Inflation Reduction Act (IRA)

Learn more about the Inflation Reduction Act and how it and other legislation can help you save money on energy bills through rebates, tax credits, grants, and other energy assistance programs. The objectives of this funding are to reduce the State’s greenhouse gas emissions and energy costs for consumers. The Inflation Reduction Act is expected to save American households up to $1,000 per year on their energy bills and put the U.S. on track to reduce emissions by 40 percent in eight years.

Highlights from the Inflation Reduction Act:

  • The Energy Efficient Home Improvement Credit (Section 25C): The Inflation Reduction Act allows consumers to claim a credit for up to 30 percent of the cost of qualified energy efficiency improvements, including up to $2,000 for biomass stoves and boilers, and expands the credit to cover home energy audits.
  • The Home Owner Managing Energy Savings (HOMES) Rebate Program: The Inflation Reduction Act provides rebates—discount deducted during purchase—beginning in 2023 for homeowners who retrofit with efficiency upgrades.

The Infrastructure Investment and Jobs Act (IIJA) is intended to transform funding to support weatherization and clean energy projects across New Hampshire this year. Moreover, Congress has made historic investments in the Low Income Home Energy Assistance Program (LIHEAP), which provides financial assistance to low-income households struggling to afford their energy bills. As a result of this effort, New Hampshire received more than $94 million in LIHEAP funding in fiscal years 2021 and 2022, nearly double what the state received in the previous two years.

  1. Tax Credits
  2. Rebates
  3. Energy Assistance Programs

The Residential Clean Energy Credit (Section 25D)

The Inflation Reduction Act expands an existing tax credit allowing consumers to claim a credit for up to 30 percent of the costs of residential energy-efficient property, such as the installation of solar. The credit is retroactive to the beginning of 2022.

How much you can save?

  • The credit is for up to 30 percent of project costs and can be claimed in the year that the project is finished.

Qualifying Projects: Clean energy projects eligible for the credit include solar electric projects, solar water heating projects, fuel cell projects, small wind energy projects, geothermal heat pump projects, biomass fuel projects, and battery storage (beginning in 2023).

Visit the Solar Energy Technologies Office page on the Office of Energy Efficiency & Renewable Energy website.

The Energy Efficient Home Improvement Credit (Section 25C) 

The Inflation Reduction Act allows consumers to claim a credit for up to 30 percent of the cost of qualified energy efficiency improvements and expands the credit to cover home energy audits. The expanded credit is available beginning in 2023.

How much you can save?

  • The credit has a total annual cap of up to $1,200 per year, except for heat pumps (cap of up to $2,000).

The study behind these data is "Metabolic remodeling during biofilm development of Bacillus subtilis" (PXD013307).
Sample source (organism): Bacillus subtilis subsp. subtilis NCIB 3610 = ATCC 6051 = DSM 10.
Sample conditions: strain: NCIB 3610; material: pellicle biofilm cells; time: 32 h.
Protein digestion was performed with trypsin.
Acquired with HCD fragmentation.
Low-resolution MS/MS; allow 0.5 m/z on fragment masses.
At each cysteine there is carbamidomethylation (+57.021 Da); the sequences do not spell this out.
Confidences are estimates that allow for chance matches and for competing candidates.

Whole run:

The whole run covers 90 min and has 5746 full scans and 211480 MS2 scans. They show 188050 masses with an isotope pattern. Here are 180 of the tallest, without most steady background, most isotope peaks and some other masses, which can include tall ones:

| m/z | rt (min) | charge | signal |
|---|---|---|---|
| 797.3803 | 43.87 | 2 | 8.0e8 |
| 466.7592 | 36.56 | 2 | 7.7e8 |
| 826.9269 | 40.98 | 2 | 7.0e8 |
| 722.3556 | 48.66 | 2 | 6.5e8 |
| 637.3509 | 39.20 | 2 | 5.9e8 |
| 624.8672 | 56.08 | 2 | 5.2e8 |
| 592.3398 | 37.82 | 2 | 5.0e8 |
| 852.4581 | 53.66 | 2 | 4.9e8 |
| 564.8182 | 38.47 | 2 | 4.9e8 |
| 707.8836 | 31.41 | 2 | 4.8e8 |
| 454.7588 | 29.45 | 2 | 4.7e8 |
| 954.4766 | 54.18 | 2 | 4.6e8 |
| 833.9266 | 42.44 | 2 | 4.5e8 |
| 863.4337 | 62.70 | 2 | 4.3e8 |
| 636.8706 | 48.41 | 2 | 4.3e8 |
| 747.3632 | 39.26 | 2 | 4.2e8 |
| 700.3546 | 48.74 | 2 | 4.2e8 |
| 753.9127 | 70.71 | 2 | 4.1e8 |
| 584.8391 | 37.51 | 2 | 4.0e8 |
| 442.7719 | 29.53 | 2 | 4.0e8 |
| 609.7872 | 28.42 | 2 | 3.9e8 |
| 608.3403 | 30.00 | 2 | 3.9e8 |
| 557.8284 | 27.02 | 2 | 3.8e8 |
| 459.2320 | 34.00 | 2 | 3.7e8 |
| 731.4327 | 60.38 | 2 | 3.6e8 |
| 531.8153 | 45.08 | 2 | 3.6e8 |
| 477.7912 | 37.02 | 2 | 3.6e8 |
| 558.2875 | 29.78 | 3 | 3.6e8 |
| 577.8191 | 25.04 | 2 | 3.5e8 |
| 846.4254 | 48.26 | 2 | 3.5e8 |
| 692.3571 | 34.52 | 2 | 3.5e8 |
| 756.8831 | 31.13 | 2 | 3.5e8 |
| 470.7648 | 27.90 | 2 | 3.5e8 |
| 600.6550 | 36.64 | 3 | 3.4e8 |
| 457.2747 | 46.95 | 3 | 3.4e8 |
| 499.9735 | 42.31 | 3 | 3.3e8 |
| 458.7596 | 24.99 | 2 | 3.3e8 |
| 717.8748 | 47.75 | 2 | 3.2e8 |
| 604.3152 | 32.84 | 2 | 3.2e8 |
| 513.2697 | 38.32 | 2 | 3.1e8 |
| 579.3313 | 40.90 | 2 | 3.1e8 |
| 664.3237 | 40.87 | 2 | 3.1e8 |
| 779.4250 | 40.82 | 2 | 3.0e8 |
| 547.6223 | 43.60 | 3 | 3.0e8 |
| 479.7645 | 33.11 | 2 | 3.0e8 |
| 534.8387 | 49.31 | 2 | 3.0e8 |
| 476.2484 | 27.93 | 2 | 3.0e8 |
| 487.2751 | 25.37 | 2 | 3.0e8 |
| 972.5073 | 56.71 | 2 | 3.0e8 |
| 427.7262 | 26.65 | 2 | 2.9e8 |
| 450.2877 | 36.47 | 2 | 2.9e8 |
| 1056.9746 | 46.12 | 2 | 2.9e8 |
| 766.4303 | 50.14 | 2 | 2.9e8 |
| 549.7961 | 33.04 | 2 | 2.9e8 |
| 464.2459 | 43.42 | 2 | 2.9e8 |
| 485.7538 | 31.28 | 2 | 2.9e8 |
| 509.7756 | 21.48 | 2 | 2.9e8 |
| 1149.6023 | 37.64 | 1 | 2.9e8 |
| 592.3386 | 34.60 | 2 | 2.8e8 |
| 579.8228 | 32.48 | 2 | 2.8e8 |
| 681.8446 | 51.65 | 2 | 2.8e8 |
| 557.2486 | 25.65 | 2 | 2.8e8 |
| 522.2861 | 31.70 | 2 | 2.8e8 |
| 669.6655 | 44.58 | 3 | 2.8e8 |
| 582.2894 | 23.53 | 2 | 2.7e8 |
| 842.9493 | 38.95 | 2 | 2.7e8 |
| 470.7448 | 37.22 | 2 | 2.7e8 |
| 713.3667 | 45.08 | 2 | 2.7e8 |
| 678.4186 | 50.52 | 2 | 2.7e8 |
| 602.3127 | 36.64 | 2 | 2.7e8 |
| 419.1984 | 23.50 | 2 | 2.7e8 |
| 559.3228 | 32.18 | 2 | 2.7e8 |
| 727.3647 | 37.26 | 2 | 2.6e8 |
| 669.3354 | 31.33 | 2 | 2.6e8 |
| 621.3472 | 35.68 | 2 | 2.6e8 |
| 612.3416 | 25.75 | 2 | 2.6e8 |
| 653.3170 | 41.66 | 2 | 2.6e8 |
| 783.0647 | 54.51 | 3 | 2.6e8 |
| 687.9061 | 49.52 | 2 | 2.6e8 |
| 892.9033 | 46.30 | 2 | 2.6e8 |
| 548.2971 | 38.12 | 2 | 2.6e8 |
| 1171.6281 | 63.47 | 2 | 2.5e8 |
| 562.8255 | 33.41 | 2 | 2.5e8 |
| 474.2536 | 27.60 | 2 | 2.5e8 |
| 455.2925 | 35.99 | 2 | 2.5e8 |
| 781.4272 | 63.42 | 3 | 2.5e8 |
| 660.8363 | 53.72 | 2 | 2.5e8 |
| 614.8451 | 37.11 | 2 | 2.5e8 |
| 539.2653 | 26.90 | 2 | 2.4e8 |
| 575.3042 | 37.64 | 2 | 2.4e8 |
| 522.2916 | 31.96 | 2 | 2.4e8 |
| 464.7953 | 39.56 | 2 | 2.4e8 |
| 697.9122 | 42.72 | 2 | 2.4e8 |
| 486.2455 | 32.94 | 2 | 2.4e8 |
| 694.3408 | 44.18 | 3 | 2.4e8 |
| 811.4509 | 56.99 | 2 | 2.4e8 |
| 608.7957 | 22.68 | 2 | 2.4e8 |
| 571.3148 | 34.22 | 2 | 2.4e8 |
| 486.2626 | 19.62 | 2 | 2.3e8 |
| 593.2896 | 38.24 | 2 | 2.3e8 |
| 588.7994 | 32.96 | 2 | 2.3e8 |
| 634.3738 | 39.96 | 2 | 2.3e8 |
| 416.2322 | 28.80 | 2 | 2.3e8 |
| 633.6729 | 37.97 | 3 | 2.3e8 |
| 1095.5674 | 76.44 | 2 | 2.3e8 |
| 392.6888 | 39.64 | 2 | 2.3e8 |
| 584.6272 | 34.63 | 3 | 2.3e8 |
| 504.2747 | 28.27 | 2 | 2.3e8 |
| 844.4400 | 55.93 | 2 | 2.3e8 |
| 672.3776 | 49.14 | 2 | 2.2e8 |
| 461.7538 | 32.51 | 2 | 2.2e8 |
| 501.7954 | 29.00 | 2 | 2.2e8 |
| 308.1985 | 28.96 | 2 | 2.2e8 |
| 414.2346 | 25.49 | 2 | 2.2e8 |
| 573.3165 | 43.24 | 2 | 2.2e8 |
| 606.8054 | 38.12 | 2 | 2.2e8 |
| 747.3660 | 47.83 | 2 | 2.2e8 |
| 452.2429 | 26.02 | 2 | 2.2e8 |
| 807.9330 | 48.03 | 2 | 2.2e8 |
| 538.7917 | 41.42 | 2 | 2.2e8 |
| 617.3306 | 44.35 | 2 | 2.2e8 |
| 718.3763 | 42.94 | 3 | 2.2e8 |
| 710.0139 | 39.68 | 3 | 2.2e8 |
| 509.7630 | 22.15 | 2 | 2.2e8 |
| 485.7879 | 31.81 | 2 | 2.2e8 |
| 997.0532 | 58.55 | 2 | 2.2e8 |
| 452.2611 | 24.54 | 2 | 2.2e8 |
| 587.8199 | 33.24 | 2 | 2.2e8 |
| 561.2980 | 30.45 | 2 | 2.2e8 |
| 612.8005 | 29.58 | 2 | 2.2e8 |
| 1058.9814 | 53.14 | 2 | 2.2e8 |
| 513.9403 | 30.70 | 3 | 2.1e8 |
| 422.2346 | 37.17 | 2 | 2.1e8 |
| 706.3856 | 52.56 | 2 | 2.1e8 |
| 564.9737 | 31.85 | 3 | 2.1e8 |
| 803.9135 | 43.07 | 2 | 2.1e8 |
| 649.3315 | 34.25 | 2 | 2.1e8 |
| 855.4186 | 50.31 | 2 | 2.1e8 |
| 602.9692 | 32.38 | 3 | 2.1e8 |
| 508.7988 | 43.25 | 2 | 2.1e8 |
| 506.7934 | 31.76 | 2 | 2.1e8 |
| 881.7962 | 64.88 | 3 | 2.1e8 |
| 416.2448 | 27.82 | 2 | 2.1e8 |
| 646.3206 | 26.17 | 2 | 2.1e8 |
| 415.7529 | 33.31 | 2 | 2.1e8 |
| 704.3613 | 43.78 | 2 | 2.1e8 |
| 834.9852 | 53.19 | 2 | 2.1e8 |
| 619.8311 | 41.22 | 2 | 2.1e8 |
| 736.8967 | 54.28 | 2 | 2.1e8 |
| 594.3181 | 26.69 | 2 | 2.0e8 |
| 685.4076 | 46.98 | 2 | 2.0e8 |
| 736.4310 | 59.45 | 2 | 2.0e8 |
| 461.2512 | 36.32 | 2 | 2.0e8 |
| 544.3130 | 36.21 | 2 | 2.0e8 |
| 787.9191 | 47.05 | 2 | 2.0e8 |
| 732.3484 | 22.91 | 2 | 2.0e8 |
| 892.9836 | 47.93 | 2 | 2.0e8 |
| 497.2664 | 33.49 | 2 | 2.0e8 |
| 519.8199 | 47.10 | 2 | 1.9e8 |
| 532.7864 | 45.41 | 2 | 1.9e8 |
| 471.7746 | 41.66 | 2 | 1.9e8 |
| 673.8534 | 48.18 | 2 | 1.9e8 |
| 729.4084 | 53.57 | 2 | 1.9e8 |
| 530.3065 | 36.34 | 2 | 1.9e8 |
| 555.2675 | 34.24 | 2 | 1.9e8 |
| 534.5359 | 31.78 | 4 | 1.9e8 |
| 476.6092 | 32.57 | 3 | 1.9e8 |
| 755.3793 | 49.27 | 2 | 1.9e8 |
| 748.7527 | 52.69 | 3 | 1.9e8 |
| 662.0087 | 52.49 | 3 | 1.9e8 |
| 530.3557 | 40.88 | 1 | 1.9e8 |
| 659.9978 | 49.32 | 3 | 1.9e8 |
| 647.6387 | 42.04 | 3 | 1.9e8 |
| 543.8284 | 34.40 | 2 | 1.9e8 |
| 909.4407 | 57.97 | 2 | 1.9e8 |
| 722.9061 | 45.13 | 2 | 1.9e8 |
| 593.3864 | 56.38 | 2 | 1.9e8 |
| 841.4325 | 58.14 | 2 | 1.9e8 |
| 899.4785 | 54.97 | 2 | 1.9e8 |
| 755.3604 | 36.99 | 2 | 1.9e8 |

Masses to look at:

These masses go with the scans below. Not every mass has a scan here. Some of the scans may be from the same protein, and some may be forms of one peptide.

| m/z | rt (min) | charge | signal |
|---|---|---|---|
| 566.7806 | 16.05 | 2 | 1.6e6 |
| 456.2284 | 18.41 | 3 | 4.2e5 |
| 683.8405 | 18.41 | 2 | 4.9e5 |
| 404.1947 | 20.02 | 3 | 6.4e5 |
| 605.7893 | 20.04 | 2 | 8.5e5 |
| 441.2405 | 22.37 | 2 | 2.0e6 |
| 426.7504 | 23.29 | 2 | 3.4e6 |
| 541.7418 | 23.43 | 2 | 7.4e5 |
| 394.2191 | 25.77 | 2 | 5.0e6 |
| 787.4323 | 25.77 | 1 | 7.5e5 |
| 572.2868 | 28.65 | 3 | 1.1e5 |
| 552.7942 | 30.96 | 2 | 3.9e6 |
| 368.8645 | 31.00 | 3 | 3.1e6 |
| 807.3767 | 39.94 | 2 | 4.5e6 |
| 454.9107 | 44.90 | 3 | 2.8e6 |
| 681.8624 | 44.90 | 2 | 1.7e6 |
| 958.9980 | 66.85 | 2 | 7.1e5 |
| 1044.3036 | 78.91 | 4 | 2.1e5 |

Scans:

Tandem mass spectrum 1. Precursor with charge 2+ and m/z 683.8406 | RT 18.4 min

Qualifying Improvements: The credit applies to heat pumps, energy-efficient windows, energy-efficient exterior doors, insulation, and upgrading breaker boxes to accommodate the additional electric load. Certain improvements must meet applicable Energy Star requirements. Roofing and air-circulating fans will no longer qualify for the credit. The upgrade costs for appliances include equipment, installation, and labor costs.

 The Clean Vehicle Credit (Section 30D and 25E)

Consumer tax credit for up to $7,500 for individuals to buy new clean vehicles (Sec. 30D) and up to $4,000 to buy used clean vehicles (Sec. 25E).

Because of the complexity, the exact amount a consumer will receive for a particular vehicle is not yet clear.

  • Treasury will issue rules clarifying how much credit consumers can receive for particular electric vehicles purchased.

 How much you can save: 

The credit is limited to individuals with annual income below:

  • New Cars: $300,000 for joint filers, $225,000 for head-of-household filers, $150,000 for single filers;
  • Used Cars: $150,000 for joint filers, $112,500 for heads of household, and $75,000 for single filers.

Qualifying Vehicles: 

  • New Vehicles: Individuals with a contract to purchase an electric vehicle signed prior to August 16, 2022, may claim a credit based on the rules that were in effect prior to the enactment of the Inflation Reduction Act.
  • Starting in 2023, the new vehicle credit is limited to sedans with a manufacturer’s suggested retail price (MSRP) of up to $55,000 and trucks and SUVs with an MSRP of $80,000 or less.
  • Used Vehicles: The credit can be used for clean non-commercial vehicles sold for $25,000 or less and older than two years, including electric vehicles and plug-in hybrids.

 EV owners typically save between $6,000 and $10,000 in operating and maintenance costs each year compared to gas vehicle owners.

View the list of vehicles that may be currently eligible through December 31, 2022. Visit the U.S. Department of the Treasury website for further details on the credit.